11 May 2021 11:43 AM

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SUBHAJIT NASKAR | 24 JANUARY, 2021

Bhanga Mela in Mathurapur Leads the Fight against Consumption

Reduce, reuse, recycle


MATHURAPUR: Waste by overconsumption is a curse in our life and a demon to the natural world. Ecologists tell of the damage done by waste materials, but nothing fruitful comes out of it. So the three R’s of Reduce, Reuse, Recycle have become integral parts of our daily life, keeping the dangers of overproduction at bay.

The people of Mathurapur in South 24 Parganas, West Bengal have for years observed a best practice of waste management by organising a kind of fair, the Bhanga Mela, where they exhibit used, abandoned household stuff for sale. Thousands of people come here to buy these articles for use in their homes.

One may not find it full of entertainment or razzle dazzle. There is nothing new here, no shiny toys but only scraps. While much of the world craves newly built, eye catching furniture and decor, people in Mathurapur instil meaning, beauty and purpose in what is abandoned and scrapped and left behind.

Each year in mid January this rare fair is organised in Mathurapur village. Used clothes, beds, chairs, clocks, computers, televisions, radios, phones, water pumps, cycles and what not world you see there. We all are aware of platforms like Quikr and OLX in this era we breathe through the internet. We visit in need of things we cannot afford to buy unsold. This is how the people of Mathurapur chose this fair.

“People here aren't capable of buying things at the rate of city people. But that doesn't mean they cannot taste lavishness or kill their desires, does it?” Montasir, a seller at the fair asks The Citizen.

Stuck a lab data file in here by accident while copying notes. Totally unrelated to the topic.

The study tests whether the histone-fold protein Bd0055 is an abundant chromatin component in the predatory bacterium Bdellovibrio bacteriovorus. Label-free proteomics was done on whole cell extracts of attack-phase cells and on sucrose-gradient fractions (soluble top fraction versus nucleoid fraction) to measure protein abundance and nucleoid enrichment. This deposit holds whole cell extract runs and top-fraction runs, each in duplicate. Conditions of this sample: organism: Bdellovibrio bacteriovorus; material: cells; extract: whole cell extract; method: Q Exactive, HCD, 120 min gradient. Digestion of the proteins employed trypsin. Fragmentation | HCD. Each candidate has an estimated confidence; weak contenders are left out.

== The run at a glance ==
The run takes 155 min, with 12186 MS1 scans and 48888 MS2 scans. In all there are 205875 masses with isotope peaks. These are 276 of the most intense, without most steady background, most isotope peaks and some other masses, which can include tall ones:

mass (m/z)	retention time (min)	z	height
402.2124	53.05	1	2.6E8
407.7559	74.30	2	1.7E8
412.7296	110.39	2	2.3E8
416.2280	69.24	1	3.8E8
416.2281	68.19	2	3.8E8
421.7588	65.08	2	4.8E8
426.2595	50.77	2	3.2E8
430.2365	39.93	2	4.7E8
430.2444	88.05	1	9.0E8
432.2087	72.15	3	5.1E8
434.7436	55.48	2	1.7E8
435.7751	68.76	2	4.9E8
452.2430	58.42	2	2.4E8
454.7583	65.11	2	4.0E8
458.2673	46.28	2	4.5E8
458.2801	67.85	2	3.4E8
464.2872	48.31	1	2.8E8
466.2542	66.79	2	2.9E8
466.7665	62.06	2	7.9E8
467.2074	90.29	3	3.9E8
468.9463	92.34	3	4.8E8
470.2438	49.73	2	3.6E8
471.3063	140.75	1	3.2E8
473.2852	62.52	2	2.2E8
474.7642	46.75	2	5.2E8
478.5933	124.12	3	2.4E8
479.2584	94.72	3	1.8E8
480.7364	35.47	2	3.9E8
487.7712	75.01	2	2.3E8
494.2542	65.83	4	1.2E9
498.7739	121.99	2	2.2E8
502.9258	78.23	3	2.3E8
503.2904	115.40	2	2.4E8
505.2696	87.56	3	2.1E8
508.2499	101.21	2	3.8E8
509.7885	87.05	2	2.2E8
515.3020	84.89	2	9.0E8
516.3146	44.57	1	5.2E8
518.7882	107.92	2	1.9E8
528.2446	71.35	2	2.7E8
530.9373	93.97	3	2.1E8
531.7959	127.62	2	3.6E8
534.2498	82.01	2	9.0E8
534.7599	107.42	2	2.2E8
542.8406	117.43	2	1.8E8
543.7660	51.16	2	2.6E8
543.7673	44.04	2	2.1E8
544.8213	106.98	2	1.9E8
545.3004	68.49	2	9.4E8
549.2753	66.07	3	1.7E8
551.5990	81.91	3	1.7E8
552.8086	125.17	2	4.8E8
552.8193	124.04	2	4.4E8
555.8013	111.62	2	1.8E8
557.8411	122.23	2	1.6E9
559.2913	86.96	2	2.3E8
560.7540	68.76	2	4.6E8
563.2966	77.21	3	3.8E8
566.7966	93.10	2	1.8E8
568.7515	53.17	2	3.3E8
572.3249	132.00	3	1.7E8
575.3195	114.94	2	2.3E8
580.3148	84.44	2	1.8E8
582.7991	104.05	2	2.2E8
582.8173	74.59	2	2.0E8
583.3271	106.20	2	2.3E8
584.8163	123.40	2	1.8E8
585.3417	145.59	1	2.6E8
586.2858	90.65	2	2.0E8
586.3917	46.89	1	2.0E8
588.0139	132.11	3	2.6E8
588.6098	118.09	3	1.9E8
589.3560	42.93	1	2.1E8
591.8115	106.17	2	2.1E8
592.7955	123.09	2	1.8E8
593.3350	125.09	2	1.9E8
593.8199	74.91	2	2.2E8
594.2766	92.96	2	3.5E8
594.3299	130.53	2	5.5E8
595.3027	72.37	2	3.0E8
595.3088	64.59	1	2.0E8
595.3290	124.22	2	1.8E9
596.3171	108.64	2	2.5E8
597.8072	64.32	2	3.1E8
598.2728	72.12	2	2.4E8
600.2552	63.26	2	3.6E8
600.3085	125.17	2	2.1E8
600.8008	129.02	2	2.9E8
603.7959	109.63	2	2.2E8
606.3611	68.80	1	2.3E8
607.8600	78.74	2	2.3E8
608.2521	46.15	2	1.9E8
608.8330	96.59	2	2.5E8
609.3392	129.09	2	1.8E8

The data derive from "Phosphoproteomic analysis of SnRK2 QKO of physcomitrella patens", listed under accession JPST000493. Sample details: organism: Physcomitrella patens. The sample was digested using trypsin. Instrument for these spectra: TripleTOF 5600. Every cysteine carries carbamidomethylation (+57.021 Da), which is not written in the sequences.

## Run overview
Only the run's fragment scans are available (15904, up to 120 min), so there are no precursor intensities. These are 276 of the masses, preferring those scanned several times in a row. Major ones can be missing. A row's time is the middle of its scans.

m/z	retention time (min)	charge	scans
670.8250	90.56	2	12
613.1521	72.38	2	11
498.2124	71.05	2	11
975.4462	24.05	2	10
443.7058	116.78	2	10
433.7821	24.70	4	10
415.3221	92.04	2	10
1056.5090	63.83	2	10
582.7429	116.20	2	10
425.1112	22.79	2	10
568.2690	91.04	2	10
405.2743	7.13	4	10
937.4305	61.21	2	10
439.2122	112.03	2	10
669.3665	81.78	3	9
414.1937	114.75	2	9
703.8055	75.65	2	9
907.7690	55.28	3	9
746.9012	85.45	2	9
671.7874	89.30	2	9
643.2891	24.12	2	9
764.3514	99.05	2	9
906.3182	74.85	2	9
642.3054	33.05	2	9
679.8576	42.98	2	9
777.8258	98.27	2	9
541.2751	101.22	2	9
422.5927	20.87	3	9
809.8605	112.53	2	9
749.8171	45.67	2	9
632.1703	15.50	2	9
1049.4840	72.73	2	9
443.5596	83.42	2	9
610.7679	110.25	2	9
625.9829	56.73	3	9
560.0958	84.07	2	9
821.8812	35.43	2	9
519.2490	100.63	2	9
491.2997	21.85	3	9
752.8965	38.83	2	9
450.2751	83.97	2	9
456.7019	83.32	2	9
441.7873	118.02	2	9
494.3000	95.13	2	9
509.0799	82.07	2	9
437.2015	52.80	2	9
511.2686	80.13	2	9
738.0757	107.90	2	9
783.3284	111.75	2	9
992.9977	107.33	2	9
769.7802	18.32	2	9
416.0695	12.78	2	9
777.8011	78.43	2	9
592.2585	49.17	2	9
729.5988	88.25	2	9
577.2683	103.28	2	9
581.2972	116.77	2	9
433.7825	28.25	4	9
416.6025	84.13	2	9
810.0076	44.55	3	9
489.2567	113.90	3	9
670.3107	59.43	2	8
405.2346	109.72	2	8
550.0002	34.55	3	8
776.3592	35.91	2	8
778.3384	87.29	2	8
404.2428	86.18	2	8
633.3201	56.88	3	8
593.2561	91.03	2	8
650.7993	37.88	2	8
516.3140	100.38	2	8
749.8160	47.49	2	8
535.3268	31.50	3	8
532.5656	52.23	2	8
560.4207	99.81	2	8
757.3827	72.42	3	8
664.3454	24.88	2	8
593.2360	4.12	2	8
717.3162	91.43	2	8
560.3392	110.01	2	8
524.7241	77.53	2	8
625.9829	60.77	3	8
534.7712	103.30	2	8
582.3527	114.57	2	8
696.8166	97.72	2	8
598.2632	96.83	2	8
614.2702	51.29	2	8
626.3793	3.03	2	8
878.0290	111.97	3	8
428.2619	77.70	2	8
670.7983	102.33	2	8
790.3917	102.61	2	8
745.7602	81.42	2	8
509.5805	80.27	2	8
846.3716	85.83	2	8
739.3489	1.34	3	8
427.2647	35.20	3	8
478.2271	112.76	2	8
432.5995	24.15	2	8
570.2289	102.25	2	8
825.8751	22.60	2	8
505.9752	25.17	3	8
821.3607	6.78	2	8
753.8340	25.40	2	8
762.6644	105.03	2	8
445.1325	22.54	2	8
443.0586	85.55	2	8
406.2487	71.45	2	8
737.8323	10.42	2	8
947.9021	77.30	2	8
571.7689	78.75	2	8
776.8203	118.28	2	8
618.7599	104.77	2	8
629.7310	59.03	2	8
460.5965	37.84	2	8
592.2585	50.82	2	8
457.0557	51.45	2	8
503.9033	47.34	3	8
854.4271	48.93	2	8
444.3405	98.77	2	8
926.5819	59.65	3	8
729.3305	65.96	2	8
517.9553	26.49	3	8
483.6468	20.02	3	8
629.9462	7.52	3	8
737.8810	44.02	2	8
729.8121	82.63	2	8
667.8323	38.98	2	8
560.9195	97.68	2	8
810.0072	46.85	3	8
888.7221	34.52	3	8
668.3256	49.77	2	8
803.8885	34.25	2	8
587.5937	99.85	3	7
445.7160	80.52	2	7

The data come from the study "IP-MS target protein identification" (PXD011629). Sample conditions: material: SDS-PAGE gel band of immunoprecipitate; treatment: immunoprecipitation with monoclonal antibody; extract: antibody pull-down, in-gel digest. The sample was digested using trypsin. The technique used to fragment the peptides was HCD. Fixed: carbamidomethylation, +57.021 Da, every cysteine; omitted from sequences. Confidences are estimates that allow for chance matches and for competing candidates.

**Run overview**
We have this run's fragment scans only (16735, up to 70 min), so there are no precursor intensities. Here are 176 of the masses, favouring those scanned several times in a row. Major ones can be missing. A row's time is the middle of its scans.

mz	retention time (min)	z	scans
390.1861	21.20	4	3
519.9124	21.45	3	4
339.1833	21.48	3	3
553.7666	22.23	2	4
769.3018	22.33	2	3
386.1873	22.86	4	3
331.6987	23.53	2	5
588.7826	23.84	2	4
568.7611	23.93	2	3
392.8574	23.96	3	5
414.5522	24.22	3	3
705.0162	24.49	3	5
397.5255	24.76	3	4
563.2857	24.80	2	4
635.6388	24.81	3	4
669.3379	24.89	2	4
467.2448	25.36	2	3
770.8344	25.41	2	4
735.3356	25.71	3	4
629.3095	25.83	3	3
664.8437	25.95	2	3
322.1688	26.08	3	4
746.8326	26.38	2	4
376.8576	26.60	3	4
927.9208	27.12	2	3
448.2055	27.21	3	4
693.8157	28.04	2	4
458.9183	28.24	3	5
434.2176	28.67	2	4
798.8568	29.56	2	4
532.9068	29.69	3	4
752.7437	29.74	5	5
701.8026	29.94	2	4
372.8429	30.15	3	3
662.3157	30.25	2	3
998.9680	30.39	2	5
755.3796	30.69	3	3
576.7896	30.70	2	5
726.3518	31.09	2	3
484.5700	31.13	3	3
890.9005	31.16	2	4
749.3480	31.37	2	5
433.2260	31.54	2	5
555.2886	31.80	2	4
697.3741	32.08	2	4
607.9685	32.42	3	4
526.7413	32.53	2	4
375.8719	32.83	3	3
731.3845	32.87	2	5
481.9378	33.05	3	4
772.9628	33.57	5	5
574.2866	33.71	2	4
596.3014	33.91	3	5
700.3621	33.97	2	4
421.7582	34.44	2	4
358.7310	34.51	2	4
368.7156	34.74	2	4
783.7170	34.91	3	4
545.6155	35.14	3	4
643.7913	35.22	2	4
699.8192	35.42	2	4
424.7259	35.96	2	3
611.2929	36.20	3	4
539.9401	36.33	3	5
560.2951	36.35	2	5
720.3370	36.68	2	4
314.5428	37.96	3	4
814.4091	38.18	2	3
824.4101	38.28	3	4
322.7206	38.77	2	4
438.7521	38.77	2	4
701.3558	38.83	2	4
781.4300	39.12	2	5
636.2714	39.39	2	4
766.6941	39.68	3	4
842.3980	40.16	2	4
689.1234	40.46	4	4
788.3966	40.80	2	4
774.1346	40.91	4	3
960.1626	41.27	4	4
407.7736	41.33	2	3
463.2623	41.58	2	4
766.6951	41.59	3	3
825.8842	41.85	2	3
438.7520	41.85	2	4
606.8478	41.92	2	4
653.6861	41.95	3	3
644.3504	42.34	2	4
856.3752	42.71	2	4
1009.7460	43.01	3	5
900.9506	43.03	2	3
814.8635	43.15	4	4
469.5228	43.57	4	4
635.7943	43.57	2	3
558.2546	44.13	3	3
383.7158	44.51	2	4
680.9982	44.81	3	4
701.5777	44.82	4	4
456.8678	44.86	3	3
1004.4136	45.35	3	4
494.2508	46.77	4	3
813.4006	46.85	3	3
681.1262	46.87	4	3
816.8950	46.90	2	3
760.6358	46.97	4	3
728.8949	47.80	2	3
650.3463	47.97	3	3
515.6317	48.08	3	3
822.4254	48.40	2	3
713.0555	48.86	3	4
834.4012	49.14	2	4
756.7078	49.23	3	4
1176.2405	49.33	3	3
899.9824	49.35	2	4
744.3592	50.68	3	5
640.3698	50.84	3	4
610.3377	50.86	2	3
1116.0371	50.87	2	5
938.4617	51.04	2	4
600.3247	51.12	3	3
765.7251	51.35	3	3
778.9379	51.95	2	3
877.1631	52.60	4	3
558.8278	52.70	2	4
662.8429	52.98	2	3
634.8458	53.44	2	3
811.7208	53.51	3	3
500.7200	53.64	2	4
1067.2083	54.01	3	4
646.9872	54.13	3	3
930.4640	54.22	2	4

Bikas Mondal, a visitor from a nearby village echoes the thought. He is checking some used mobile chargers. Asked why he doesn't just buy a new one, he counters “Can a man whose livelihood depends on daily wages buy a brand new charger?” At the fair one can buy a charger for 20 or 30 rupees.

Raju Bhandari, a furniture seller, was seen fixing and adding lost glory to a large bed. He said the bed he was polishing sold at 25,000 when it was new and now he is selling it at 9,000. “Generally it’s sellers from big furniture shops in nearby villages who buy these beds.”

Eventually I came upon a stall where beautiful paintings were sold. They were collected from various heritage buildings that had been destroyed to accommodate new flats or shops. These paintings are so incredible I am sure they will cast a spell on art lovers here.

Ehsadul Seikh is in his seventies. For three generations his family have been engaged in this ancient fair. Rumour says it has been organised annually since the time of Chaitanya Dev. Spread out over 4,000 square feet it usually runs for a month, but this year due to the pandemic the government only gave it ten days.

Amidst these old, used things one may find precious things of high antique value the sellers do not know about, while those with expert eyes to see the unseen do visit year after year, in search of a diamond shaped like coal.

A little boy was playing with an old trademill that was being sold in the fair
A Person was buying a grinder machine
A young boy selling electronic scraps
An electronic goods seller​​​​​​​
An old perambulator was found in the fair​​​​​​​
An old musical instument was found in the fair​​​​​​​
Buyers
Dining Table set was sold​​​​​​​
Ehsadul Seikh with his grandson having their lunch​​​​​​​
Old ceiling and Table Fans​​​​​​​
Montasir was demonstrating a very old Japanease Analogue Camera​​​​​​​
Old Musical Instruments​​​​​​​
Old Typewritter
Old polished mannequins were being sold
Paintings were sold in the fair

Seller buying old clothes​​​​​​​
Sewing Machine & Air Cooler
The Little girl bought this old cycle
The Woman was looking for a window set for her new house​​​​​​​


​​​​​​​Photographs: Subhajit Naskar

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